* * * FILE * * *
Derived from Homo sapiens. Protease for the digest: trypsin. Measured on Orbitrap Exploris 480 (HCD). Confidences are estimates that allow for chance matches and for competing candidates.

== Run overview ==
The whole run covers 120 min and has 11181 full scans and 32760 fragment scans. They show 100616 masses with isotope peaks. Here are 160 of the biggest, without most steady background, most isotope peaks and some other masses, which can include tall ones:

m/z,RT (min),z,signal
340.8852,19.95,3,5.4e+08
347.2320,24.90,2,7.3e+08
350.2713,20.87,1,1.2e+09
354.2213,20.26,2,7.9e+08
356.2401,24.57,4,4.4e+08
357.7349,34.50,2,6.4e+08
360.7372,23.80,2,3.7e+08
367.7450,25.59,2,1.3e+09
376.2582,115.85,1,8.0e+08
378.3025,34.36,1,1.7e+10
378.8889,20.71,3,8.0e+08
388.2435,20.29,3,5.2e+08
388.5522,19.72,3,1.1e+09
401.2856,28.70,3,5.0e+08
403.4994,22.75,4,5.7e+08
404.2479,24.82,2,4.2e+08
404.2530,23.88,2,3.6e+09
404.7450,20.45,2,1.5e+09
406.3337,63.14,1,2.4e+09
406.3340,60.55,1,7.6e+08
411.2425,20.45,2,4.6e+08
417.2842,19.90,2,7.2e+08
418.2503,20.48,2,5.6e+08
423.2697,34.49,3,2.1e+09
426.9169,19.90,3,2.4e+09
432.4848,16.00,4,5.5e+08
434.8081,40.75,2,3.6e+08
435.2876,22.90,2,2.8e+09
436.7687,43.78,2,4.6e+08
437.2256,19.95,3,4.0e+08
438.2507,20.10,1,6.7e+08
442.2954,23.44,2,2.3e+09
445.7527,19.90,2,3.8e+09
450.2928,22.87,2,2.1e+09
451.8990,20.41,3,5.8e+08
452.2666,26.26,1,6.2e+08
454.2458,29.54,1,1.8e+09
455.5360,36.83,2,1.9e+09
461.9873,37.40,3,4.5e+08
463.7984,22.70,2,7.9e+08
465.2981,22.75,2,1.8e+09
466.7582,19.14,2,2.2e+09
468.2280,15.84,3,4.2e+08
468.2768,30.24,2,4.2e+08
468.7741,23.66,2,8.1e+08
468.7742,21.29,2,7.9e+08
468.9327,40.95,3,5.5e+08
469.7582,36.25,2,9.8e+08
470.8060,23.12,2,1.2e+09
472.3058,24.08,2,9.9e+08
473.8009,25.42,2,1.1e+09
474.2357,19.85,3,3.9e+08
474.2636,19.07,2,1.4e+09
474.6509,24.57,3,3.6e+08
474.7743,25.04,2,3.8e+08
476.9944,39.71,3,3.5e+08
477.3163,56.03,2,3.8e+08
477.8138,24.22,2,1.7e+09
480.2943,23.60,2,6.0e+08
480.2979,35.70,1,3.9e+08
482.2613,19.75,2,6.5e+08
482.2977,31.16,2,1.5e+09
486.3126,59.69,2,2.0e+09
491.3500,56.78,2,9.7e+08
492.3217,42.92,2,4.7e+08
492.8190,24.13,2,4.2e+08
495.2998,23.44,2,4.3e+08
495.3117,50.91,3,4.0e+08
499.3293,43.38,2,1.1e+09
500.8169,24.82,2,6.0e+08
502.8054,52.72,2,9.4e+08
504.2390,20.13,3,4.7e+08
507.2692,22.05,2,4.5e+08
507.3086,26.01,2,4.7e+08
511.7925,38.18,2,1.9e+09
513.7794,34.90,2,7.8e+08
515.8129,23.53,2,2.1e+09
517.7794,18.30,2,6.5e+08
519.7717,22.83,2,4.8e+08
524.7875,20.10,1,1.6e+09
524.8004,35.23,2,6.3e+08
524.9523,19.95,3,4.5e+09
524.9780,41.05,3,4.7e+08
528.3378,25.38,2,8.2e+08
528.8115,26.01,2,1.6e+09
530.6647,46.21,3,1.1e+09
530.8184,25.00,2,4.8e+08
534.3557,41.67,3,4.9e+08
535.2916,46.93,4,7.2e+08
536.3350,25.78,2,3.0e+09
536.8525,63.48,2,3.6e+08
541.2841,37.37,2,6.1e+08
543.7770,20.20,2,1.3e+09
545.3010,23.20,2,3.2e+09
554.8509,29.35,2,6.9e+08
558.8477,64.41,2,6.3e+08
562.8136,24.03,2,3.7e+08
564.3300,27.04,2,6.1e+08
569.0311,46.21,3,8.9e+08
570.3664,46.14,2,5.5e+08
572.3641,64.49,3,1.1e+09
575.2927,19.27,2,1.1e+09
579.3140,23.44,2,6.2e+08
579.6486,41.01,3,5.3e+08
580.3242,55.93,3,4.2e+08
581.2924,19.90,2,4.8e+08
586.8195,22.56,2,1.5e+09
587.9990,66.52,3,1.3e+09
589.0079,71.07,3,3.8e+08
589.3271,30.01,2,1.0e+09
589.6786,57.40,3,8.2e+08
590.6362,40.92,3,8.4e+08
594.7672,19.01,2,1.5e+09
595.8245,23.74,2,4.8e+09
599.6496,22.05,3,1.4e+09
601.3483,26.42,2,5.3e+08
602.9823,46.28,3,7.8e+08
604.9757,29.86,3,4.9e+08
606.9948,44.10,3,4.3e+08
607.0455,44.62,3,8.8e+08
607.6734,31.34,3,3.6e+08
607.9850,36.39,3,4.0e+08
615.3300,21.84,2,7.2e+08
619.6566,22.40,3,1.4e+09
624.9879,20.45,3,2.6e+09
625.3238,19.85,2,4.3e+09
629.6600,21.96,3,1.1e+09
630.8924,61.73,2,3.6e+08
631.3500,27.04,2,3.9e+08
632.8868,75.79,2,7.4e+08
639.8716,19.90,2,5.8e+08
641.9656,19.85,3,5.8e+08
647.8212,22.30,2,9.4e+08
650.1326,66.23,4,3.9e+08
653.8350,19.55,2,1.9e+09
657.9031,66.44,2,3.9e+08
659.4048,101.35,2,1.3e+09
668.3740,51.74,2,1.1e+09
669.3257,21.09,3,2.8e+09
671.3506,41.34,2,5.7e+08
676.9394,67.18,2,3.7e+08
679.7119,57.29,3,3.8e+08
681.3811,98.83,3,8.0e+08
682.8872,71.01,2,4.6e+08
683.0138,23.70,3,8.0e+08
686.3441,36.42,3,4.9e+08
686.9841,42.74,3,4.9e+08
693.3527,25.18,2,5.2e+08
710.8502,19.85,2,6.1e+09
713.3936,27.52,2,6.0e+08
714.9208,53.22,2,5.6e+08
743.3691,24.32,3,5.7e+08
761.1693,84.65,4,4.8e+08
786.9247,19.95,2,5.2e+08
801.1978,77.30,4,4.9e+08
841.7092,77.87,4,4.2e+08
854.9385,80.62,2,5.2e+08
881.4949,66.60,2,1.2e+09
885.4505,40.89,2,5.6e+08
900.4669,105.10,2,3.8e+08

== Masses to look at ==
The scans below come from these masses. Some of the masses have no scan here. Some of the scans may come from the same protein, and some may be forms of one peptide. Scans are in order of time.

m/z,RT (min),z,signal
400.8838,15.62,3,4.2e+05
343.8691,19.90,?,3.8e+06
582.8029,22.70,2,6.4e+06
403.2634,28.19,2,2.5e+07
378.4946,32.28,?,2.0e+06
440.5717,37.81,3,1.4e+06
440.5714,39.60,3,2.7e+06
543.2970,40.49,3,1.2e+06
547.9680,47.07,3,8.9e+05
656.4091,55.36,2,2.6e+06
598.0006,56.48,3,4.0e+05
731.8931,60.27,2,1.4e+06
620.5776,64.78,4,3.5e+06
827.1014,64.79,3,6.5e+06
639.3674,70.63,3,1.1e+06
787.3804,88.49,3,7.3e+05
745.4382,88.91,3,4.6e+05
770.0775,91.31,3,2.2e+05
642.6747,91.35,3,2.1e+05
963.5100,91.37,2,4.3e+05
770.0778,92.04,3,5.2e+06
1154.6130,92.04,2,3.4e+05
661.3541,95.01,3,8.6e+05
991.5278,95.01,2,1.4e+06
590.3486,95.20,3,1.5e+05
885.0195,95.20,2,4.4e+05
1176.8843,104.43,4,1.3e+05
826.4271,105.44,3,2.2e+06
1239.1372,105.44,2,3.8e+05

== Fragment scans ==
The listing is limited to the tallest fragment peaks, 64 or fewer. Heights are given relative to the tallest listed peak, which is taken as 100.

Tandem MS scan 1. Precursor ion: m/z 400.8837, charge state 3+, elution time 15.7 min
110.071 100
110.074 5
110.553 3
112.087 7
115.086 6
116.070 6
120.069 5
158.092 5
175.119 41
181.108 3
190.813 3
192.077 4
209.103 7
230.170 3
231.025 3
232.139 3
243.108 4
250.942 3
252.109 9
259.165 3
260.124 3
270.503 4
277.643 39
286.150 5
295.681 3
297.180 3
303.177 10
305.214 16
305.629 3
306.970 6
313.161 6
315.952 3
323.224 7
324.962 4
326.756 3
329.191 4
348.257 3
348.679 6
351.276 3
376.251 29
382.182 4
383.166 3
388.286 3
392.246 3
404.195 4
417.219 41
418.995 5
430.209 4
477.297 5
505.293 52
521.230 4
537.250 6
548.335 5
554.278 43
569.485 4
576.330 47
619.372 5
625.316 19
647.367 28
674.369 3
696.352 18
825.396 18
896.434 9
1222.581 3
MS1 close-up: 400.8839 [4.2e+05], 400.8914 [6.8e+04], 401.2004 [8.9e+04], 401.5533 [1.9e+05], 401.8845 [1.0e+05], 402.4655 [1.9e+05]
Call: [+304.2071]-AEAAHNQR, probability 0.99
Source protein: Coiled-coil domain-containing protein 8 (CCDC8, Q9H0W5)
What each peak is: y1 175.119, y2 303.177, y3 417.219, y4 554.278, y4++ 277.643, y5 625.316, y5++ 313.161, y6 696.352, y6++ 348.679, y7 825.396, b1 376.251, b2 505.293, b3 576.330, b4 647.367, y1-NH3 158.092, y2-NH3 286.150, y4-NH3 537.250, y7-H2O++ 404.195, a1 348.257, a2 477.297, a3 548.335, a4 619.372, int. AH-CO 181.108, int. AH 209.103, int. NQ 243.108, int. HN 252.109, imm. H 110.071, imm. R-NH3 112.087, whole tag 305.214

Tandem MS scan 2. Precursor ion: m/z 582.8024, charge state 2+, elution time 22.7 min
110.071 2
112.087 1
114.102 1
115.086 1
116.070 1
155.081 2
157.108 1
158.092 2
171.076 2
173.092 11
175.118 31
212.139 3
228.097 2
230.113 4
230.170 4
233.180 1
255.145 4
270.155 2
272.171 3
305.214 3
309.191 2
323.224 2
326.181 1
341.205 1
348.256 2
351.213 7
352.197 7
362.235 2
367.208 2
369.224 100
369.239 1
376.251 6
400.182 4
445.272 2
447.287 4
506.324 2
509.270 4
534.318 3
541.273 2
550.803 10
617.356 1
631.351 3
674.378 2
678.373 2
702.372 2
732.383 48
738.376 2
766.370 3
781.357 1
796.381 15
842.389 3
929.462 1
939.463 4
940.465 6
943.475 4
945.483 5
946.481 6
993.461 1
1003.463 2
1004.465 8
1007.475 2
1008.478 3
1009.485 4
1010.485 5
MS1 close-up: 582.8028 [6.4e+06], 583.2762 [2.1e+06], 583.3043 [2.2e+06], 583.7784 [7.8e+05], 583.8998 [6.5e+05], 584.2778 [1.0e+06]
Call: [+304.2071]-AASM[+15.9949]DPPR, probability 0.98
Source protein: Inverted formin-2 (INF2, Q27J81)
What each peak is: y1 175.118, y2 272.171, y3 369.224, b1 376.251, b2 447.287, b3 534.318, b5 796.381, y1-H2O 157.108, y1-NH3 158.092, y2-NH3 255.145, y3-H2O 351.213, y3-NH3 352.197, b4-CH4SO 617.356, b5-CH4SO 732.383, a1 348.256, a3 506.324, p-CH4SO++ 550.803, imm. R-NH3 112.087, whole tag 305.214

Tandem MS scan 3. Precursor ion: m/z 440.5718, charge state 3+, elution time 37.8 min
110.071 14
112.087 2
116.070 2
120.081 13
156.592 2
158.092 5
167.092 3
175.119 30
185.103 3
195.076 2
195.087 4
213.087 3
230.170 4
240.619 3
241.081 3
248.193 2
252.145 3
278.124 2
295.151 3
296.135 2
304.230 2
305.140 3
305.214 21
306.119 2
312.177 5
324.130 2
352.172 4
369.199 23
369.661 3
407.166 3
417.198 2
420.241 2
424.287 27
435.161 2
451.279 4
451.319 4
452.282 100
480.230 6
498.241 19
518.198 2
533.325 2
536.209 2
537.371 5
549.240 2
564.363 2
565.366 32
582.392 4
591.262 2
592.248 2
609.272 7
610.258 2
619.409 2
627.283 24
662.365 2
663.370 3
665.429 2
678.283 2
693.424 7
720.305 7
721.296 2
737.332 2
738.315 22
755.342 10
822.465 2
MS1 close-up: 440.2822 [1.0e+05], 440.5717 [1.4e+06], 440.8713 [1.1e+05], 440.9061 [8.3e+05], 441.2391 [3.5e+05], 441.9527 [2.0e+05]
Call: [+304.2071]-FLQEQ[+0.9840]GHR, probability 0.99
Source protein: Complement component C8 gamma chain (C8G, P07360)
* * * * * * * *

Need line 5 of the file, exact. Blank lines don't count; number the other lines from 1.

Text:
340.8852,19.95,3,5.4e+08